Scientist have named it, dendrochronology: the dating and study of tree rings. But that
is a terribly boring word for something that embodies such artistic beauty.
The amature historians, ecologists and Jr. Ranger Rick's all know each year of a tree's growth produces a new ring around the outermost layer of the trunk. The rings are separated by light and dark wood to denote the moisture and temperature of the growing period. The wider the light colored ring, the more optimal (wetter) the environment was for a particular tree or species of tree. It's fascinating to play detective on a fallen tree.
Scientists even have a way to find the number and width of tree rings without harming the tree. With the use of a tool called an increment borer, scientists quite literally bore a small hole in the side of a tree and remove a sample of the cross-section. The living tree is able to heal itself by filling the hole with resin.
Surprisingly, Washington State is one of
two states that does not have a state coordinator to find, track and keep current records on important trees (Keeper's of the Trees). In fact, our oldest tree, aptly named Big Tree, died a quiet, largely unnoticed death in 2015. The approximately 250 to 500 year old Ponderosa Pine near the Columbia River Gorge now has such significant rot in its core that is would be impossible to study its rings.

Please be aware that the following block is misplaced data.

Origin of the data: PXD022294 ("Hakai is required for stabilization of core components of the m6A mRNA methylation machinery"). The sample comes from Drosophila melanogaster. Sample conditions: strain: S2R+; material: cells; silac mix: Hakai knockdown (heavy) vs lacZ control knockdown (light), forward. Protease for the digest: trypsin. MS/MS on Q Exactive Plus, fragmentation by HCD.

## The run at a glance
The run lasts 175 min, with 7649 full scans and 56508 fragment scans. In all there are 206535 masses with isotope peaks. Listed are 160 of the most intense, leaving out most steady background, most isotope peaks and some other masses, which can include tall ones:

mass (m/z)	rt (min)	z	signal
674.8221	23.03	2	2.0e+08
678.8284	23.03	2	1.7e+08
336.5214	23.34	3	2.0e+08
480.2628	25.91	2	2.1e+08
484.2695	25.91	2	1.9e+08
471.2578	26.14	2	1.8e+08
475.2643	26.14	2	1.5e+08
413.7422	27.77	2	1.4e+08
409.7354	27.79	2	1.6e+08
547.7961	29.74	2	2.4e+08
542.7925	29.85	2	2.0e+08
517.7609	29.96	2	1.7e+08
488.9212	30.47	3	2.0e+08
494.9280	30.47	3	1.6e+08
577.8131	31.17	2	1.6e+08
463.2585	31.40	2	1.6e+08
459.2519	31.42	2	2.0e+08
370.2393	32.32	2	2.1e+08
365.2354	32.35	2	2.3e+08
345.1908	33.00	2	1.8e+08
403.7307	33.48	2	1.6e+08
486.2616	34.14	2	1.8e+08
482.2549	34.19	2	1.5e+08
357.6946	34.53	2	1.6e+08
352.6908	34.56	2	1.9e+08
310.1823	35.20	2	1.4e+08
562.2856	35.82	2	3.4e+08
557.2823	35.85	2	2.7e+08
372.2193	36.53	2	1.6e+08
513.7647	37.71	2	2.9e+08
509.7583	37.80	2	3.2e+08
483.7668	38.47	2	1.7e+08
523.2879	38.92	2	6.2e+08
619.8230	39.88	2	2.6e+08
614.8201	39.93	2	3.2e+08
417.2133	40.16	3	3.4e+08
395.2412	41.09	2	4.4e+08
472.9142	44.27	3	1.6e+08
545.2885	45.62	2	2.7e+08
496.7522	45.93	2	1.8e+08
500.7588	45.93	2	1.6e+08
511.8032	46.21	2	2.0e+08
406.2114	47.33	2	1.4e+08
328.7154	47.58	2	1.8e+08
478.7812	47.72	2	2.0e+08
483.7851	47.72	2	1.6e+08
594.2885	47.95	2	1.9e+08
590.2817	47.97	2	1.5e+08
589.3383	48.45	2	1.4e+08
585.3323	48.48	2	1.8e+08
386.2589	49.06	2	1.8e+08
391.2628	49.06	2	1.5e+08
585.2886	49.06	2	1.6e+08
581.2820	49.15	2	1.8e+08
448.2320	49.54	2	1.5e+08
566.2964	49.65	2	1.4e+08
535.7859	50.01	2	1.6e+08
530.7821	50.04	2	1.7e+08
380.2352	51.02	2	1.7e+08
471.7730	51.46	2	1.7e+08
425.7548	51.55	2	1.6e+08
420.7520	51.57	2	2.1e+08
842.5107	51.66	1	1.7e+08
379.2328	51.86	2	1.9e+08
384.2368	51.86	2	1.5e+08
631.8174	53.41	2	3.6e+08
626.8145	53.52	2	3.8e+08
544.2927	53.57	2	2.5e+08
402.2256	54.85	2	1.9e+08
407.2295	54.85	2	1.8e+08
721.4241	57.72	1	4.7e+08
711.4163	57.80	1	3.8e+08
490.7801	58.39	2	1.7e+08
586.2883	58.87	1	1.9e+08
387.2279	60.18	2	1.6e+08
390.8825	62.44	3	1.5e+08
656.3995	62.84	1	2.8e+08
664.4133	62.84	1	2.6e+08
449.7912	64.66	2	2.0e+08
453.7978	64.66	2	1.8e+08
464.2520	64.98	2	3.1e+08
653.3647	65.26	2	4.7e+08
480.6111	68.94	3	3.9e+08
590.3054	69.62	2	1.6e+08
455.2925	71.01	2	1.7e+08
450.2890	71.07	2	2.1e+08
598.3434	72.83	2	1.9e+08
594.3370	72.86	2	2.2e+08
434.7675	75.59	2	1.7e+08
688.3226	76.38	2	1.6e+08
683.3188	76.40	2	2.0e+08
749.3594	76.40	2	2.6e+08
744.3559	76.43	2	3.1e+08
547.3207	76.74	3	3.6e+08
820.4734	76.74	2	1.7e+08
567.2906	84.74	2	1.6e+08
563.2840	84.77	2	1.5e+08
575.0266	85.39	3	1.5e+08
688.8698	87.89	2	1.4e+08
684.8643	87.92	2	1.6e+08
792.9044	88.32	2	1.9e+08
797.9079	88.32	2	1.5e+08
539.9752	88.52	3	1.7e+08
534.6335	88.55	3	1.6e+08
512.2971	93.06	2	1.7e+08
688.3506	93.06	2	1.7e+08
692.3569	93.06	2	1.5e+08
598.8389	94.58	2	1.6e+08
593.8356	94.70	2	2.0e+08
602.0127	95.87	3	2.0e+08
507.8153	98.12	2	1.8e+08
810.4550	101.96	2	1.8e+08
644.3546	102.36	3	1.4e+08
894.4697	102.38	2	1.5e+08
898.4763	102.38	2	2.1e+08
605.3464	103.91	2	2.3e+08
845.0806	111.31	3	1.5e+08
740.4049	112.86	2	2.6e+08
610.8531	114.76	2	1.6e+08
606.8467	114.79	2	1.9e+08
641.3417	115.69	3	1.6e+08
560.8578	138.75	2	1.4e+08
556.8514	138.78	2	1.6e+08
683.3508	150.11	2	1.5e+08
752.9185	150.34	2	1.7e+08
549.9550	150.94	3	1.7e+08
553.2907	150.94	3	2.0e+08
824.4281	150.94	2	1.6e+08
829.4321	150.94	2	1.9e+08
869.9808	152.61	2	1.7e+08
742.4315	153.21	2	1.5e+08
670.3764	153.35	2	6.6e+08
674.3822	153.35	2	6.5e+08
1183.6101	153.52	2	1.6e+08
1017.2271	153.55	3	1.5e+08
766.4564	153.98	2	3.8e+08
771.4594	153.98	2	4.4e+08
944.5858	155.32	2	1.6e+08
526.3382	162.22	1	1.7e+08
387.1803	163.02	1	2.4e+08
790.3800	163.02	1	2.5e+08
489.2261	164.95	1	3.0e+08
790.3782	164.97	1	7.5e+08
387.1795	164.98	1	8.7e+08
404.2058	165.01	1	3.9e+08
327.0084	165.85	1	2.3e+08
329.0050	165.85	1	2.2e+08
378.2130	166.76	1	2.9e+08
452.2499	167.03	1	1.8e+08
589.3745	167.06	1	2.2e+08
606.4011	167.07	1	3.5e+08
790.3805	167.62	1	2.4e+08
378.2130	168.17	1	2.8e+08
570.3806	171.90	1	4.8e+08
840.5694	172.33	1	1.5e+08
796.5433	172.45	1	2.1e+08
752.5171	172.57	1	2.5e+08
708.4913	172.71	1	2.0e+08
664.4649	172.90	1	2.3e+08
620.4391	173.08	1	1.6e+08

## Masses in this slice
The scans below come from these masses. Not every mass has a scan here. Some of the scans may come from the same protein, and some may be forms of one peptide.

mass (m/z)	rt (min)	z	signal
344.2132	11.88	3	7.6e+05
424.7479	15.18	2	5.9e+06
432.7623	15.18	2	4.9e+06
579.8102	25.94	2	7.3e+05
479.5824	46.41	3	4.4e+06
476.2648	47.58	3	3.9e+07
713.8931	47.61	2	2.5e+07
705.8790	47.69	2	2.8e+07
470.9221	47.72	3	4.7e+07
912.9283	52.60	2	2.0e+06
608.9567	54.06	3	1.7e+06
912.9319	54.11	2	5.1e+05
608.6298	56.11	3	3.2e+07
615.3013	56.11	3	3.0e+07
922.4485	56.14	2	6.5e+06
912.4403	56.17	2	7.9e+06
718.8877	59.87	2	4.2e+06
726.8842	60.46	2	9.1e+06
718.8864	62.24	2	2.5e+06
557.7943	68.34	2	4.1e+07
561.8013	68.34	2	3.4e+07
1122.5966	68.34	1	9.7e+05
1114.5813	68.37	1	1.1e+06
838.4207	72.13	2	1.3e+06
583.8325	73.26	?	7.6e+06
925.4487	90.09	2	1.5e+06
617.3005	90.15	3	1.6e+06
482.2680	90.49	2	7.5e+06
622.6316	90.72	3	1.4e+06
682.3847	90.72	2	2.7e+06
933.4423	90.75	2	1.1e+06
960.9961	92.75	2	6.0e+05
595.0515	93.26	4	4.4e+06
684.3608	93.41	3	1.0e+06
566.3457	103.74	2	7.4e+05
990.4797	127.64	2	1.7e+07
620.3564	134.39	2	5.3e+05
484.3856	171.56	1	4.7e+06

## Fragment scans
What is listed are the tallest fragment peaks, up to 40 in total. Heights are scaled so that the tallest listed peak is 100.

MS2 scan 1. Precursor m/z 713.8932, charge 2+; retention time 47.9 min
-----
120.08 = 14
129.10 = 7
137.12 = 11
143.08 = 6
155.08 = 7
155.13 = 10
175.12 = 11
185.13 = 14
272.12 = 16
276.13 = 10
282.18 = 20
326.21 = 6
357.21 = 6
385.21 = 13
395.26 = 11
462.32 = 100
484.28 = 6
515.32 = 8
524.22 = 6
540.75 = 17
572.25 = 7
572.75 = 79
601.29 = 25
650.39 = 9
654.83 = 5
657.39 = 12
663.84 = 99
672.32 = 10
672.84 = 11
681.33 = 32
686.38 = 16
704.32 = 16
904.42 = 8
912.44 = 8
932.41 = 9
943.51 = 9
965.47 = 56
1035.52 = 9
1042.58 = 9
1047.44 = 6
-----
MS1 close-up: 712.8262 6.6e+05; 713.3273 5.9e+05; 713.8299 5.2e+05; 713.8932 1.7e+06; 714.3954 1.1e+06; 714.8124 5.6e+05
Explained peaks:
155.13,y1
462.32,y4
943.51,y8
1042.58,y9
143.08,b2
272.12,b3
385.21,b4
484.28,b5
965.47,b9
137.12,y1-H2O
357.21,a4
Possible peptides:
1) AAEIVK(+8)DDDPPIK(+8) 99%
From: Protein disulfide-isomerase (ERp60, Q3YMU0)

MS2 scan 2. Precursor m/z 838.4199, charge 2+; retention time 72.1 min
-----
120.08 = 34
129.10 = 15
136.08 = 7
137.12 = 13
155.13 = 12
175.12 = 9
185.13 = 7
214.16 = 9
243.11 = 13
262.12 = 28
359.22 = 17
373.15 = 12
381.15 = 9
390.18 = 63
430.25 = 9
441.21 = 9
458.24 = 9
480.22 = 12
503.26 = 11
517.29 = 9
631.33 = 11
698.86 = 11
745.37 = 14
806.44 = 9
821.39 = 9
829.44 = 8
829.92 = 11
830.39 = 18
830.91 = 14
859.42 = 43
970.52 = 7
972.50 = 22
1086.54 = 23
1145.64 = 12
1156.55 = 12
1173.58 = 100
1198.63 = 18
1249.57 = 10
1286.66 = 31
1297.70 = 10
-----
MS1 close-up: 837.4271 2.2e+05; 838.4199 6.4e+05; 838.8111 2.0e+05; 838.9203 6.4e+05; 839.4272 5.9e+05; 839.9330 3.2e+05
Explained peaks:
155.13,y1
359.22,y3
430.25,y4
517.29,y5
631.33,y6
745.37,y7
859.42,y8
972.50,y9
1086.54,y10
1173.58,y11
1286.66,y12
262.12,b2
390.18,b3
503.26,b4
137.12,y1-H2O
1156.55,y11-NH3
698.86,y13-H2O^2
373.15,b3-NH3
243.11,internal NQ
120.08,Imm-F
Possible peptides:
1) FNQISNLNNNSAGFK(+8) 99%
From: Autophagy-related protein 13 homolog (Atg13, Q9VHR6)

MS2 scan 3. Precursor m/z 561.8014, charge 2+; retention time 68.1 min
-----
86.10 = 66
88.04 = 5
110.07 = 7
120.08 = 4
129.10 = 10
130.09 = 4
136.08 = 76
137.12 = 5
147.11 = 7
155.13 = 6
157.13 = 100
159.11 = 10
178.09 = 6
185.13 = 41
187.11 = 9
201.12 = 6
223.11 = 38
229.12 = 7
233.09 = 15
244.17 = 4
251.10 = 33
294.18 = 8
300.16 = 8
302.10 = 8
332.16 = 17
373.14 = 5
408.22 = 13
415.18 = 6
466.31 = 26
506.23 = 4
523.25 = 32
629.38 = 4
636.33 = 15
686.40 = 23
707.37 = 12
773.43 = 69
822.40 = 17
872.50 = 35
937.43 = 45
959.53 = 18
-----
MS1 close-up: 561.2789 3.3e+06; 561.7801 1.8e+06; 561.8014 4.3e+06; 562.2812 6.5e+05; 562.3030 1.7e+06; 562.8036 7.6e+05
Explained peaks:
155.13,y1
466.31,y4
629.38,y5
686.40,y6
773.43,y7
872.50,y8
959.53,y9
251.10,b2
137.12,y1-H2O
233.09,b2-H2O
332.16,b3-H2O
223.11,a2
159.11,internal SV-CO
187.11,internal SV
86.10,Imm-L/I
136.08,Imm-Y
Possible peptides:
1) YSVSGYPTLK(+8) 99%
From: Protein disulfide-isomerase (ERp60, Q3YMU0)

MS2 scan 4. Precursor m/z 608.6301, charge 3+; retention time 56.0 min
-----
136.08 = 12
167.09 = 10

Luckily, recent history has provided some tree ring research. Two paleoclimatologists at the University of North Carolina published a fascinating scientific report on Ponderosa Pines of the Pacific Northwest. Their findings have tracked storms between the Pacific
Ocean and the Cascade Mountains over the past 325 years using increment boring. Unlike traditional dendrochronology, which focuses on specific events in the our climate's past, this research shows an overall eb and flow of weather. Prior to the research, modern meteorological records beginning in the 1950s had shown an increase in PNW wet weather-- something any Washingtonian would affirm. But this tree ring analysis has given us an extended 250 year view into the past. And as it turns out, our stereotypically wet weather is in fact on a return to it's historically average levels. Not sure if that's an uplifting note to end on, but perhaps that means sunny days ahead!